Expert explains what to do about Man o' War stings

Expert explains what to do about Man o' War stings

MYRTLE BEACH, SC (WMBF) – Doctors are warning beach-goers and swimmers to be on alert for Portuguese Man o' Wars as more sightings are being reported in North Carolina. The more you know about these jelly fish like creatures, the better you can protect yourself.

Dr. Jarratt Lark with Grand Strand Medical Center says these are not 'real' jellyfish. They're in a separate category of their own. The creatures all band together to make a colony, known as the Portuguese Man o' War.

Dr. Lark says it's common to find them out in the calmer ocean waters where there is room for their tentacles to reach down 30 to 80 feet. So when we have reports of them closer to the coast, it's not like they are closing in with the intention to attack you. A weather phenomenon, like currents or wind, pushed them there. When that happens, they retract their tentacles, which concentrates that sting into one powerful punch. And that's one of the main reasons why Portuguese Man o' Wars are so dangerous in shallow waters.

"A lot of times children playing in the water, or even adults, mistake it for a balloon or some kind of toy that a kid let float away," says Dr. Lark. "So people will frequently will pick them up while they're still on the water and the tentacles will wrap around your arm and sting you."

A sting from a Man of War feels like the equivalent of having a hundred bee stings at once. So if you get stung, you need to get help from the beach patrol or a life guard right away. And remember, if you see a tentacle or part of a Man o' War on the beach, even if it's been there for days, it can still sting you.

If you have some minor issues with swelling and itching, Benadryl will help. But if your reaction is any more severe than that, you need to get to a doctor right away.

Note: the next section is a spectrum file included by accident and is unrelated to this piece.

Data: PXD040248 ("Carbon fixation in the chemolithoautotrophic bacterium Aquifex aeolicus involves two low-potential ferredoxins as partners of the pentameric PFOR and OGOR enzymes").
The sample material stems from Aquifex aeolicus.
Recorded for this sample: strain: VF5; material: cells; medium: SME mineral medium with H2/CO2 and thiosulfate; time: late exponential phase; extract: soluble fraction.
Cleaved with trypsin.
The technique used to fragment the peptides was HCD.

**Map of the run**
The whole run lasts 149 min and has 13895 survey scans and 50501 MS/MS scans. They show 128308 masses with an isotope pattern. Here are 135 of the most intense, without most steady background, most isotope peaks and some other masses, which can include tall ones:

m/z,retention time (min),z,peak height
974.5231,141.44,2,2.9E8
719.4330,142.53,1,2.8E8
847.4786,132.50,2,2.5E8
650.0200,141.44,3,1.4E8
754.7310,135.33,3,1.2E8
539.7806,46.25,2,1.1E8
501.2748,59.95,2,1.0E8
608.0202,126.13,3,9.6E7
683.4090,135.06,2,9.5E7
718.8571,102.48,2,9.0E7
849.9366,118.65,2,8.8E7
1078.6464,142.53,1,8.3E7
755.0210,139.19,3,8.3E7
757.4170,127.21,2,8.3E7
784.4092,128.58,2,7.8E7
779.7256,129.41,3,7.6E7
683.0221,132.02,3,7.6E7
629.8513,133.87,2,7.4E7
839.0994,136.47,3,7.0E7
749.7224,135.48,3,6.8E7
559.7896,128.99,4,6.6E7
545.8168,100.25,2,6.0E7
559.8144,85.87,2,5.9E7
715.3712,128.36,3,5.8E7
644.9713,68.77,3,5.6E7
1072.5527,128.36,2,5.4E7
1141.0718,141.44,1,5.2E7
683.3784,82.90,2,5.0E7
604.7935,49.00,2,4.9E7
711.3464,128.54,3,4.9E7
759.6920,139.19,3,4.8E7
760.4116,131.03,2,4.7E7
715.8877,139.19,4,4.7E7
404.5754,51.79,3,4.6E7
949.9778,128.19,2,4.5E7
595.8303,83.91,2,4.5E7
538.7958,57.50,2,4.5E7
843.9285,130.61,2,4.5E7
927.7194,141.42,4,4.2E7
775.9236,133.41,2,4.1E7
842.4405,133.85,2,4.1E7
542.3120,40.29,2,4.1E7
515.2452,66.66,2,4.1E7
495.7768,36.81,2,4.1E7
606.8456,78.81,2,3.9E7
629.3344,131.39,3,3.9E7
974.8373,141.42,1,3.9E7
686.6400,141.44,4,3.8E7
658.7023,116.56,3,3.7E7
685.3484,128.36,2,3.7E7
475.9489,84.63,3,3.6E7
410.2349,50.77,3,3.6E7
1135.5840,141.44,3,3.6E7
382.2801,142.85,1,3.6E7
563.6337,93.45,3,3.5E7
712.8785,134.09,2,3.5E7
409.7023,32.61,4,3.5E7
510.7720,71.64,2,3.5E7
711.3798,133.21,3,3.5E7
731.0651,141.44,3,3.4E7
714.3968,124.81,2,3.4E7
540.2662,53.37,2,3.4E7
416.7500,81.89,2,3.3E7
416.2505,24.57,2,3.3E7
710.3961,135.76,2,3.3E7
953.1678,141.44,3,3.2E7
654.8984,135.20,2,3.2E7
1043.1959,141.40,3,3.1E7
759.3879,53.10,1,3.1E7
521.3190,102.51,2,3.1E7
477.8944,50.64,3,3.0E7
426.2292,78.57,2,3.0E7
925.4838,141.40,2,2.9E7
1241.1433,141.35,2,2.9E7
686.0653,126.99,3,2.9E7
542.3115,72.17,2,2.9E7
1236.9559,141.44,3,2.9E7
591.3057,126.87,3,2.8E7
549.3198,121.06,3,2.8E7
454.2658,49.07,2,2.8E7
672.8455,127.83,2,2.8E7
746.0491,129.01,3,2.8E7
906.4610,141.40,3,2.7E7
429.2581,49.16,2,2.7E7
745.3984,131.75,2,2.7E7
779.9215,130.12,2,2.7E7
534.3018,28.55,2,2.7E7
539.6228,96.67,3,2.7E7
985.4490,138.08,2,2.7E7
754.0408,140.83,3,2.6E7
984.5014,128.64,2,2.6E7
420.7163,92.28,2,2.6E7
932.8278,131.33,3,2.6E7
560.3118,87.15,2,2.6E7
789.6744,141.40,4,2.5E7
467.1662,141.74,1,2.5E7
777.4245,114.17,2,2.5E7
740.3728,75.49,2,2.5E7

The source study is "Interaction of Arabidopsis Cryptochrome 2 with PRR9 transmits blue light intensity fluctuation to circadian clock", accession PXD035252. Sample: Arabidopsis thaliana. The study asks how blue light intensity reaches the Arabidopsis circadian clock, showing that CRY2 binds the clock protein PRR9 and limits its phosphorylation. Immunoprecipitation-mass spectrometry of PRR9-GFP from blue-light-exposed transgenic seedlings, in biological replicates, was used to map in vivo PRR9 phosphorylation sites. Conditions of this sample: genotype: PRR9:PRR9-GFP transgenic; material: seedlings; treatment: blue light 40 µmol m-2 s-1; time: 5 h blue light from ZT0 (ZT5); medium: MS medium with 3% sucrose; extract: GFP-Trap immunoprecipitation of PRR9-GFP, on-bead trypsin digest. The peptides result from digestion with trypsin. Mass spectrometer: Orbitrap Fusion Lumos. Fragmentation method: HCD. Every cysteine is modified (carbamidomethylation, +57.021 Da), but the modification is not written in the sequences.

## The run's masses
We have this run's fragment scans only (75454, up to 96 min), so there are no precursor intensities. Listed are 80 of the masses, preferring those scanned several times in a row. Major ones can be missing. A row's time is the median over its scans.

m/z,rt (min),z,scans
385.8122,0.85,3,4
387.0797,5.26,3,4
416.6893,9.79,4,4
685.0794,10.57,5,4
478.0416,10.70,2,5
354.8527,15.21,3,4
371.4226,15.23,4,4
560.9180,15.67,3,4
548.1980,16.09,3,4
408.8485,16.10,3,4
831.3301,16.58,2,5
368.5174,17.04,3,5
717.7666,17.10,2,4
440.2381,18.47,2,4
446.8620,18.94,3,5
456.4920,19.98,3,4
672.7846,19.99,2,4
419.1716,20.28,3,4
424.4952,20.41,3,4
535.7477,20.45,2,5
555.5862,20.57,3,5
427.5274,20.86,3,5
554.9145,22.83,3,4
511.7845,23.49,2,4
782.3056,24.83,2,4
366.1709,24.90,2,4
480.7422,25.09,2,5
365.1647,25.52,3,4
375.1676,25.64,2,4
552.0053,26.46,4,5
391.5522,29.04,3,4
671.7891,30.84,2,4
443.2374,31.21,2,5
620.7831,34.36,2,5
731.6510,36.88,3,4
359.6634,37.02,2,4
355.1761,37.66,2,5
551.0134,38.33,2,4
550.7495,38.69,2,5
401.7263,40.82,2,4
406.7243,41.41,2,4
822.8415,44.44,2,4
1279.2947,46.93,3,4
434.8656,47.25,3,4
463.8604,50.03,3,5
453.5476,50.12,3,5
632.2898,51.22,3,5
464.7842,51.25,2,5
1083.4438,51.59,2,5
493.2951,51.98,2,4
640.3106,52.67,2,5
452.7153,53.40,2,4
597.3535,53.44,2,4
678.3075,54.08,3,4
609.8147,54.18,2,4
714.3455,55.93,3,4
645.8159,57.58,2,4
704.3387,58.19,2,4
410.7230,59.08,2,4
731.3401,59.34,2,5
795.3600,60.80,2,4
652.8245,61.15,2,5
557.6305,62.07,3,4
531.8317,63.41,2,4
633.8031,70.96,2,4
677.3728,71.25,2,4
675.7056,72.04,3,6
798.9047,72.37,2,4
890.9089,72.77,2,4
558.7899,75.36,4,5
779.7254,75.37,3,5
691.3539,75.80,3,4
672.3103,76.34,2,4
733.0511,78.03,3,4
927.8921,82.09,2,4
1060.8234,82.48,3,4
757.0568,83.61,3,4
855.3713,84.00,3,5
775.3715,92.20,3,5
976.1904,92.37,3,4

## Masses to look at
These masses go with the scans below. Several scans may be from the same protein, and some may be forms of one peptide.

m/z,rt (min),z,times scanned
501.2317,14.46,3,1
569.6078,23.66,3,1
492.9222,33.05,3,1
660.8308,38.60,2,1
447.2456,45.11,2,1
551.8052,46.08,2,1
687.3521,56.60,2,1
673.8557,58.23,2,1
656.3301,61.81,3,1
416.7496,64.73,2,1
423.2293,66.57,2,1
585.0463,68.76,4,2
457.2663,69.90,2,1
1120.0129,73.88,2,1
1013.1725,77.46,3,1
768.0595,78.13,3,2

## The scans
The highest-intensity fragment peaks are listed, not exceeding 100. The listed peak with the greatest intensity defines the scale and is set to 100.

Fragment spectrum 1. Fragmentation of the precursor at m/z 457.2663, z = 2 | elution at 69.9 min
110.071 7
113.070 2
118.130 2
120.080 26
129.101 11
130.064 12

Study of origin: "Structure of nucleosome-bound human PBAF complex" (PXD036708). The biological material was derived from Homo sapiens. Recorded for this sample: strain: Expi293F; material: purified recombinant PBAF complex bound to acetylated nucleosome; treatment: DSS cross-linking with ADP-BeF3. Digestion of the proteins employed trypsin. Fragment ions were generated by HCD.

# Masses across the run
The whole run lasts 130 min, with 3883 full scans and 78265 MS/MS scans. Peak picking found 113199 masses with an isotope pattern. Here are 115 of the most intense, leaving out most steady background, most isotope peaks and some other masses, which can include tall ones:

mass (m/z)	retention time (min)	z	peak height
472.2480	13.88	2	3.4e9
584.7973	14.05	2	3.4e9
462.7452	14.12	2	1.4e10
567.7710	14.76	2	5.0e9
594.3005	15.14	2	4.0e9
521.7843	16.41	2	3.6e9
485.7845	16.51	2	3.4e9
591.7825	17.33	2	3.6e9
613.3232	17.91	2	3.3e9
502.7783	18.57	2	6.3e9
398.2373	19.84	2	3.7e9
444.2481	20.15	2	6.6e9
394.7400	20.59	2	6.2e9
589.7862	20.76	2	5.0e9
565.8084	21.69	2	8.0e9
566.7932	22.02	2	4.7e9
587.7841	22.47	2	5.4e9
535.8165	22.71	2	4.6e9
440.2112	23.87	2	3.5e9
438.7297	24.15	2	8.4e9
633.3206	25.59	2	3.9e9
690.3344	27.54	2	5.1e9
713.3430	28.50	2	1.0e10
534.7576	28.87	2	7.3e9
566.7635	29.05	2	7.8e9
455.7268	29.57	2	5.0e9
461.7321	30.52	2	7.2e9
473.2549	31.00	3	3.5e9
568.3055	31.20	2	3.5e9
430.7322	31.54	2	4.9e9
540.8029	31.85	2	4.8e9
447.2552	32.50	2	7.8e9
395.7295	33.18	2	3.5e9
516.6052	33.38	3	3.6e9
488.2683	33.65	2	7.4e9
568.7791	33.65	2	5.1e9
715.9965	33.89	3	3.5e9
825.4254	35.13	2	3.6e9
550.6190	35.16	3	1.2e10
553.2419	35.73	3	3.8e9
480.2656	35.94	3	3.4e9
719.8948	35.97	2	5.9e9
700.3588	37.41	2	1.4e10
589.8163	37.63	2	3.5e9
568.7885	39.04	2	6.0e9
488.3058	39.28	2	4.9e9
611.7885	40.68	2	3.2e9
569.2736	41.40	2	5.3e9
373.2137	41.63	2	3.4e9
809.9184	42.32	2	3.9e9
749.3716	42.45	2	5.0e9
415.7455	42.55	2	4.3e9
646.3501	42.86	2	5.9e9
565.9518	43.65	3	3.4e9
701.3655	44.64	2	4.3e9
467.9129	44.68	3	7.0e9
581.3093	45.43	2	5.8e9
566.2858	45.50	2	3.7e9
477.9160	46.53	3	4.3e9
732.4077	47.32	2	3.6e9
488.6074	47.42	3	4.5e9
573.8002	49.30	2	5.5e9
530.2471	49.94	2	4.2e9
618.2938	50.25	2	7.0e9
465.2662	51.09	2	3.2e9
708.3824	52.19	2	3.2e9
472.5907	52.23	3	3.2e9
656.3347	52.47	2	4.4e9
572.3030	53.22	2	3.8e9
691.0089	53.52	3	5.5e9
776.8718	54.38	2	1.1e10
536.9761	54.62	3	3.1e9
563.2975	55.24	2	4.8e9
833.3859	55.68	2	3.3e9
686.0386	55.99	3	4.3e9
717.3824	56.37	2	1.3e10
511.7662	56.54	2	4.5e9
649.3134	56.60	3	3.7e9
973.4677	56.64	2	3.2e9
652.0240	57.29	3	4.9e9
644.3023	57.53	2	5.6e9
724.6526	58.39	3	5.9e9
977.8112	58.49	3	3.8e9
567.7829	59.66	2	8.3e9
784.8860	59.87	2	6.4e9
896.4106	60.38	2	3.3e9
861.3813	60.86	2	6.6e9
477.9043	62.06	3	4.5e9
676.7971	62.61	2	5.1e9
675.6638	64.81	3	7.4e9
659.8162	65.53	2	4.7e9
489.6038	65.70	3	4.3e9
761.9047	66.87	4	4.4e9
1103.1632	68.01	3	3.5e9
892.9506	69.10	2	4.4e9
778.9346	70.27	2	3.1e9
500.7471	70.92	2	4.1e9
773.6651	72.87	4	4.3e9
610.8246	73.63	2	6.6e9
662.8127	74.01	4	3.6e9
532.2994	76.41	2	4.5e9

Dr. Lark says with the recent reports, we should be on alert. However, he also says it's a little reassuring that they are showing up in North Carolina. In order to get to our coast, they would need to cross the Gulf Stream. And the Gulf Stream would tend to push them north. That means they'd likely bypass us.

"One of the clues that you need to keep an eye out for Portuguese Man o' War in the water is if you see Sargasso seaweed blowing up on the beach. And that's the seaweed that's kind of a light tan brown color," warns Dr. Lark. That kind of seaweed is where the Man o' Wars tend to stick by. So if you see that coming onto the beach, chances are some Man of Wars might be close behind."

If you do get stung, the main thing to do immediately is to remove the tentacles from your body. Dr. Lark recommends using KY Jelly to do this because it won't irritate the Man o' War. Do not use fresh water, urine, or baking soda, because that will cause the tentacles to swell and keep stinging you. Then you can scrape the tentacles off by using the back of a fork, knife, stick, anything that is not exposed skin. Once the tentacles are off, you need to neutralize the venom. Dr. Lark says vinegar works best for that. A good idea is to bring a spray bottle  of white vinegar with you to the beach, that way you're always prepared.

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